In May 2015, Ultras groups were declared “terrorist organizations” by the Cairo Court for Urgent Matters and ordered to dissolve. There isn’t a game that passes without the arrest of fans, Hafez says, some of whom are later released, but others have been consistently referred to trials.
“Wearing club shirts bearing words of support for dead fans does not constitute a crime … and should not be punished,” Hafez argues.
An Ahly fan who attended Saturday’s game says, “I saw another young man who had been detained by security forces taking off his shirt. I asked one of my friends to stand behind me and hide the 74 on my back, so that security would not see me, and I escaped at the last minute. The game continued peacefully, but they [the police] insist on causing trouble and arresting people.” What is happening is an act of revenge against Ultras for their participation in the January 2011 Revolution, he says, echoing the thoughts of many fans.
Political researcher Ziad Akl considers the actions of security forces at Borg al-Arab Stadium and other games where clashes have taken place to be about more than just security. He suggests the tension is between three main parties: the state, the masses and the businessmen in charge of the football industry in Egypt, which he says has created a state of conflict between the three, as their investment interests contradict the ethos of the Ultras, leaving the state in the middle.
Dalia Abdel Hamid, a researcher at the Egyptian Initiative for Personal Rights, who has previously worked on Ultras movements, says the emergence of the Ultras groups in 2007 brought crowds back to the stands at a time when people largely watched games on television. “At the same time, the state started to project a certain image of the ‘ideal fan,’ which coincided with Egypt’s repeated victories in the African Cup games. The Ultras appeared to present a different image, that of young people of different ages and social backgrounds, who have a certain style of cheering on their teams that is different to that of the ideal Egyptian cheerleader. More importantly, they have succeeded in reclaiming public space in the stands,” she says.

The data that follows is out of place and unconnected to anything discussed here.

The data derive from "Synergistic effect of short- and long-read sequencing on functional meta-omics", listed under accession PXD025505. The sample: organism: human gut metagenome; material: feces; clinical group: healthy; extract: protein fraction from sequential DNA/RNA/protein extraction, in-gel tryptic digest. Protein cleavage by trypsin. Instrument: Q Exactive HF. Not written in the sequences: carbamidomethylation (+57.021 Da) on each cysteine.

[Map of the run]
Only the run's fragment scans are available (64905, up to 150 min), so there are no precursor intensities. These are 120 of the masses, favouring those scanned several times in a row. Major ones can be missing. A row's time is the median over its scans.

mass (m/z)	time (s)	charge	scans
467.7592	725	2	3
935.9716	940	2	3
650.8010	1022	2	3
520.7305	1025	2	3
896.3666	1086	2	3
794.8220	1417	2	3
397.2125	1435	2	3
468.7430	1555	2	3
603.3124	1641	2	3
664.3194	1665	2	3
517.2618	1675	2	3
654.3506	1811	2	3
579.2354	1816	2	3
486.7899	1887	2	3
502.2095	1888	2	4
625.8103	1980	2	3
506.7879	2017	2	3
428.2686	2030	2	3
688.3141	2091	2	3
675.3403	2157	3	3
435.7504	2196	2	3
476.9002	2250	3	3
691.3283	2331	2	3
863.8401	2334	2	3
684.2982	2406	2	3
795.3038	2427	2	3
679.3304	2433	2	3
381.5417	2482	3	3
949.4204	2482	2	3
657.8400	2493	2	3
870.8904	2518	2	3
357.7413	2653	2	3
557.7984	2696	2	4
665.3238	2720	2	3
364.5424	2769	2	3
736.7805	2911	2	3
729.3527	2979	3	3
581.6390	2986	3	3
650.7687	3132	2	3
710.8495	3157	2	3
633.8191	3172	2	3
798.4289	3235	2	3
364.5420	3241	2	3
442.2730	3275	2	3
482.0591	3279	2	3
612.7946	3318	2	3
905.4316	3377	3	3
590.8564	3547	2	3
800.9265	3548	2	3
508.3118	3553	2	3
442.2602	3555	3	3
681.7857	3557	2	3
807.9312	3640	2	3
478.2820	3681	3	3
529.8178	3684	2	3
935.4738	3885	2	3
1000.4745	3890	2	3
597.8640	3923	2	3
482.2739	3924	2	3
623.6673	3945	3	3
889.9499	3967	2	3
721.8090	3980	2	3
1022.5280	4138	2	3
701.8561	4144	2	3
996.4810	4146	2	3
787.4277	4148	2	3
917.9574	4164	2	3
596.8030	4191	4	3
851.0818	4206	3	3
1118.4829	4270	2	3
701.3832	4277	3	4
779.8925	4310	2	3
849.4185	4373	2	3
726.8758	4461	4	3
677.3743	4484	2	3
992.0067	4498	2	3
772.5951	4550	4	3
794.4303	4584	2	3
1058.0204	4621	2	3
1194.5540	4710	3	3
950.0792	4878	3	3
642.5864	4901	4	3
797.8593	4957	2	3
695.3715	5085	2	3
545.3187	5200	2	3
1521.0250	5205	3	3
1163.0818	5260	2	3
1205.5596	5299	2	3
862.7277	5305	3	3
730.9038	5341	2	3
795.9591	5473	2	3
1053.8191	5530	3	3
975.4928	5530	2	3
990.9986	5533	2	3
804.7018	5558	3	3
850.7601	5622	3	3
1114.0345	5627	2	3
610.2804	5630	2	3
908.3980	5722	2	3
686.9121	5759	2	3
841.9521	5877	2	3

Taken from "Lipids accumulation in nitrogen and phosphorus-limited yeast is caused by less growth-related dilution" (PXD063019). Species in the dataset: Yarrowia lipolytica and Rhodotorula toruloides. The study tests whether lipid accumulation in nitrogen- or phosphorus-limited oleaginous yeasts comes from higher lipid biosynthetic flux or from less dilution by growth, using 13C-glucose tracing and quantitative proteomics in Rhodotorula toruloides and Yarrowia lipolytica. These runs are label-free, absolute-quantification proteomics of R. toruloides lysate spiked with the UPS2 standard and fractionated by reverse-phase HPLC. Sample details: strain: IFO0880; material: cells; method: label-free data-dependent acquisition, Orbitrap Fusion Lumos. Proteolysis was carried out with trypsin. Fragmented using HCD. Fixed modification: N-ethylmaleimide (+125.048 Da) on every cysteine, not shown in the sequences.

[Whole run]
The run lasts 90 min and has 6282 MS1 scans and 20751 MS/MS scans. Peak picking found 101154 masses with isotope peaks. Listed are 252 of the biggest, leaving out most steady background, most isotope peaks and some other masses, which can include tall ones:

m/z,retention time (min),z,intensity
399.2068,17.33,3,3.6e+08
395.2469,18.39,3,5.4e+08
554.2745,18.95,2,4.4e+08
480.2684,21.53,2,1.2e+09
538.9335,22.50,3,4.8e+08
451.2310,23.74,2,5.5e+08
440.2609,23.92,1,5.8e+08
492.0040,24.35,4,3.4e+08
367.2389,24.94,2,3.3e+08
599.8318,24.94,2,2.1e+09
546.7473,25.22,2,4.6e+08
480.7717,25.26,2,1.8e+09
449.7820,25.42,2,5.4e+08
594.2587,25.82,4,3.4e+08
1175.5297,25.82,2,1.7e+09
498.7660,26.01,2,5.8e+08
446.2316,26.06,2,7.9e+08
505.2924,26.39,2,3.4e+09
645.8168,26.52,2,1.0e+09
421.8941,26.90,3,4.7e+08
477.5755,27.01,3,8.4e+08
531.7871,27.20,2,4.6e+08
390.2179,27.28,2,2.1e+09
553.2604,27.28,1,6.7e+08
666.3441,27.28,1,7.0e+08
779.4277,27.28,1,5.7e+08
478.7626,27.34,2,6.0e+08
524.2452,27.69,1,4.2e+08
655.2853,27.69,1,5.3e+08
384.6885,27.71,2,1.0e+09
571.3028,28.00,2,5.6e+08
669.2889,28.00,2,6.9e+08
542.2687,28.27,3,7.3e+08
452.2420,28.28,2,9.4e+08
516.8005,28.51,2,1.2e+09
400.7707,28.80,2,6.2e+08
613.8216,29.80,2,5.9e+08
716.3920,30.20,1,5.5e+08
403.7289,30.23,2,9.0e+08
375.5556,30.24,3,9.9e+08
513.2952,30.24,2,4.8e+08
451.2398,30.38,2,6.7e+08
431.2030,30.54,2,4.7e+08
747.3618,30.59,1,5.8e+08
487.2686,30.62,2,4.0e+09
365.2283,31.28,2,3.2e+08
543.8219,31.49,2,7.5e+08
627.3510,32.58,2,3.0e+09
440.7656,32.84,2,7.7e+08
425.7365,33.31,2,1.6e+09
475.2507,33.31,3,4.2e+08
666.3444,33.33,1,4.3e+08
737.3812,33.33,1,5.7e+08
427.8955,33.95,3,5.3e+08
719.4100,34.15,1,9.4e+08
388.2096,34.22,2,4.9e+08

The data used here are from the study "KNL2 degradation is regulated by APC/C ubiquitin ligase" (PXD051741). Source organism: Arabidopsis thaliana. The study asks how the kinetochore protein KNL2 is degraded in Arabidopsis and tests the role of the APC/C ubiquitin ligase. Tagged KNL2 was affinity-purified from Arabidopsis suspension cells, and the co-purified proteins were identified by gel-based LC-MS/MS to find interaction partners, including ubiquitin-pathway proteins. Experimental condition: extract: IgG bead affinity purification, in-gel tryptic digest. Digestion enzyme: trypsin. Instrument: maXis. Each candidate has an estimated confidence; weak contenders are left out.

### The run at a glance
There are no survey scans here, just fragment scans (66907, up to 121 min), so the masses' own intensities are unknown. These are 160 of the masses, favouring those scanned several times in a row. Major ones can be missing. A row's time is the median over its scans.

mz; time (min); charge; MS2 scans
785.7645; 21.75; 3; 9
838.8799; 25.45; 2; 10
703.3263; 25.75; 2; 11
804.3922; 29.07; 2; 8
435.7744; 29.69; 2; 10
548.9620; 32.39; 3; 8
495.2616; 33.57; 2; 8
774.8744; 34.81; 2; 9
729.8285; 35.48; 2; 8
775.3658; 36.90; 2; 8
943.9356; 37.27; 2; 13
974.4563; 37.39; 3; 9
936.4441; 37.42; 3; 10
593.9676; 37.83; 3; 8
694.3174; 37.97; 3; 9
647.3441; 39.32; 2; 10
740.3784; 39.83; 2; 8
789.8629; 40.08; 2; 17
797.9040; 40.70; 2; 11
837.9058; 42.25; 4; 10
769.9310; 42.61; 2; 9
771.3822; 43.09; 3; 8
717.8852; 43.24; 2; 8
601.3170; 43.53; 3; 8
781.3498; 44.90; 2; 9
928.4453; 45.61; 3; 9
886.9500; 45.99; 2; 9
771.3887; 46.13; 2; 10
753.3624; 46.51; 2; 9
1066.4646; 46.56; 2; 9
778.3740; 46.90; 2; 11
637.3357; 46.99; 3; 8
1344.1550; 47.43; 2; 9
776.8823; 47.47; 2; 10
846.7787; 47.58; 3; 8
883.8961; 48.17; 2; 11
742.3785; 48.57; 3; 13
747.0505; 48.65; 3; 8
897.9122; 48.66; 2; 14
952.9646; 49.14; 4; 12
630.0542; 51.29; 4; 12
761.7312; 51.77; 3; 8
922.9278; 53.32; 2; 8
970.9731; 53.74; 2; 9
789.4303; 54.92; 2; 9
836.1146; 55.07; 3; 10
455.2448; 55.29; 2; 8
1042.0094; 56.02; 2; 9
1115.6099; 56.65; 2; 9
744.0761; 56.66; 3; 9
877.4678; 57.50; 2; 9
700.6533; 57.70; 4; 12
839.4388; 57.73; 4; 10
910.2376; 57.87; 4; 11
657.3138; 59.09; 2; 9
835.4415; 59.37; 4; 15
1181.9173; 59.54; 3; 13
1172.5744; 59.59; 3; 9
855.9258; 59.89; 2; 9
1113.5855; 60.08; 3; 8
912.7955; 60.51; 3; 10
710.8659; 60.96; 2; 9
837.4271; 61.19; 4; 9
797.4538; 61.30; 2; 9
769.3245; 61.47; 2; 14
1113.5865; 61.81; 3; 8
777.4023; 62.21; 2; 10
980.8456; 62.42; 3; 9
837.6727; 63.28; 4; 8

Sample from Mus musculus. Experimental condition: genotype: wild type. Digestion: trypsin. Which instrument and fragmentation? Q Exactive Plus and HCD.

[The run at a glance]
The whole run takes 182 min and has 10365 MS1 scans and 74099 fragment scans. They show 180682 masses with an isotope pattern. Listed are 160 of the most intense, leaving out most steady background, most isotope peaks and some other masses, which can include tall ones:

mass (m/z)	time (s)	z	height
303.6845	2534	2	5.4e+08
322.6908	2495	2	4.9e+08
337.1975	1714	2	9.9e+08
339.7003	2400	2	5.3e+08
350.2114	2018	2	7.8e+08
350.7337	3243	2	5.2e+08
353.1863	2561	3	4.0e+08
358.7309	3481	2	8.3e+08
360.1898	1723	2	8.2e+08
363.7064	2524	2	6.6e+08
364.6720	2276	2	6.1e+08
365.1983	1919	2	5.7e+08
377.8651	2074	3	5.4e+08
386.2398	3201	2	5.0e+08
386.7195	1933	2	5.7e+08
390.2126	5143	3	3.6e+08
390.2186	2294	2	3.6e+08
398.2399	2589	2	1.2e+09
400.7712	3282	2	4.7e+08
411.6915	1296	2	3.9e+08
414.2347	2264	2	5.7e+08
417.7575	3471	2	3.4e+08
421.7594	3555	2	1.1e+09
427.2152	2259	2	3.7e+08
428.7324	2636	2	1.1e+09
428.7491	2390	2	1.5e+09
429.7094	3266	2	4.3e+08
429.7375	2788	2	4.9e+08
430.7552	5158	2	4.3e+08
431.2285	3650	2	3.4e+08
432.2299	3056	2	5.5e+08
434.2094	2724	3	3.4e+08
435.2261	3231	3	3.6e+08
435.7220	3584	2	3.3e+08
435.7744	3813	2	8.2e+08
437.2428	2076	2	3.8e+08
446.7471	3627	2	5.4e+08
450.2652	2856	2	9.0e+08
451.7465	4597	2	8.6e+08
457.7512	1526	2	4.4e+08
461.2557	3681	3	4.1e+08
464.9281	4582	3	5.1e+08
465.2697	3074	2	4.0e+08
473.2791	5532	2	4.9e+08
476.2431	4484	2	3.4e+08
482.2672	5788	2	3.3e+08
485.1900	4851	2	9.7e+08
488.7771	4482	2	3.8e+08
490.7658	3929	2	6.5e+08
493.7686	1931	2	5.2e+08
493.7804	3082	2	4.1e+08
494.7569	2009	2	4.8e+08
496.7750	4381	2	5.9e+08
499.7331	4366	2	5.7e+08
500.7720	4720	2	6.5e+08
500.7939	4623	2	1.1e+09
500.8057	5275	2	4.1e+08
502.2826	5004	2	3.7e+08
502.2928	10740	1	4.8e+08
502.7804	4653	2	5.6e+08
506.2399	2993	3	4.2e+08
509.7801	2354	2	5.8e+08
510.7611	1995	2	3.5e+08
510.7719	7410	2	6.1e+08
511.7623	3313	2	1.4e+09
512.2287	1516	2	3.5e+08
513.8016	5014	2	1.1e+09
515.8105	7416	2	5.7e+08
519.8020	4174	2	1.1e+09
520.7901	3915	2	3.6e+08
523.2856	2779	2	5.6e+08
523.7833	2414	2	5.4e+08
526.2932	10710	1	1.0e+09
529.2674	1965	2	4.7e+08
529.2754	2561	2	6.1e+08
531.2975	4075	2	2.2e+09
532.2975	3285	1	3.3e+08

Ultras groups are divided according to neighborhoods, but at matches they come together across class divides. “However, many of them cannot afford the huge subscription fees, and they compensate for this with their extreme loyalty to the clubs,” Abdel Hamid adds. This is clear when you look at the stands during games. The spaces where members sit are sparse and the areas for non members are full of Ultras. These are the spaces fans were prevented from entering during recent games.
The continued security crackdown on Ultras reflects the state’s fear over the ways in which they organize, not only to cheer on their teams, but also to mourn fans who have died, Abdel Hamid says. Dead fans have become symbols of struggle and resistance.
Translated by Aida Seif al-Dawla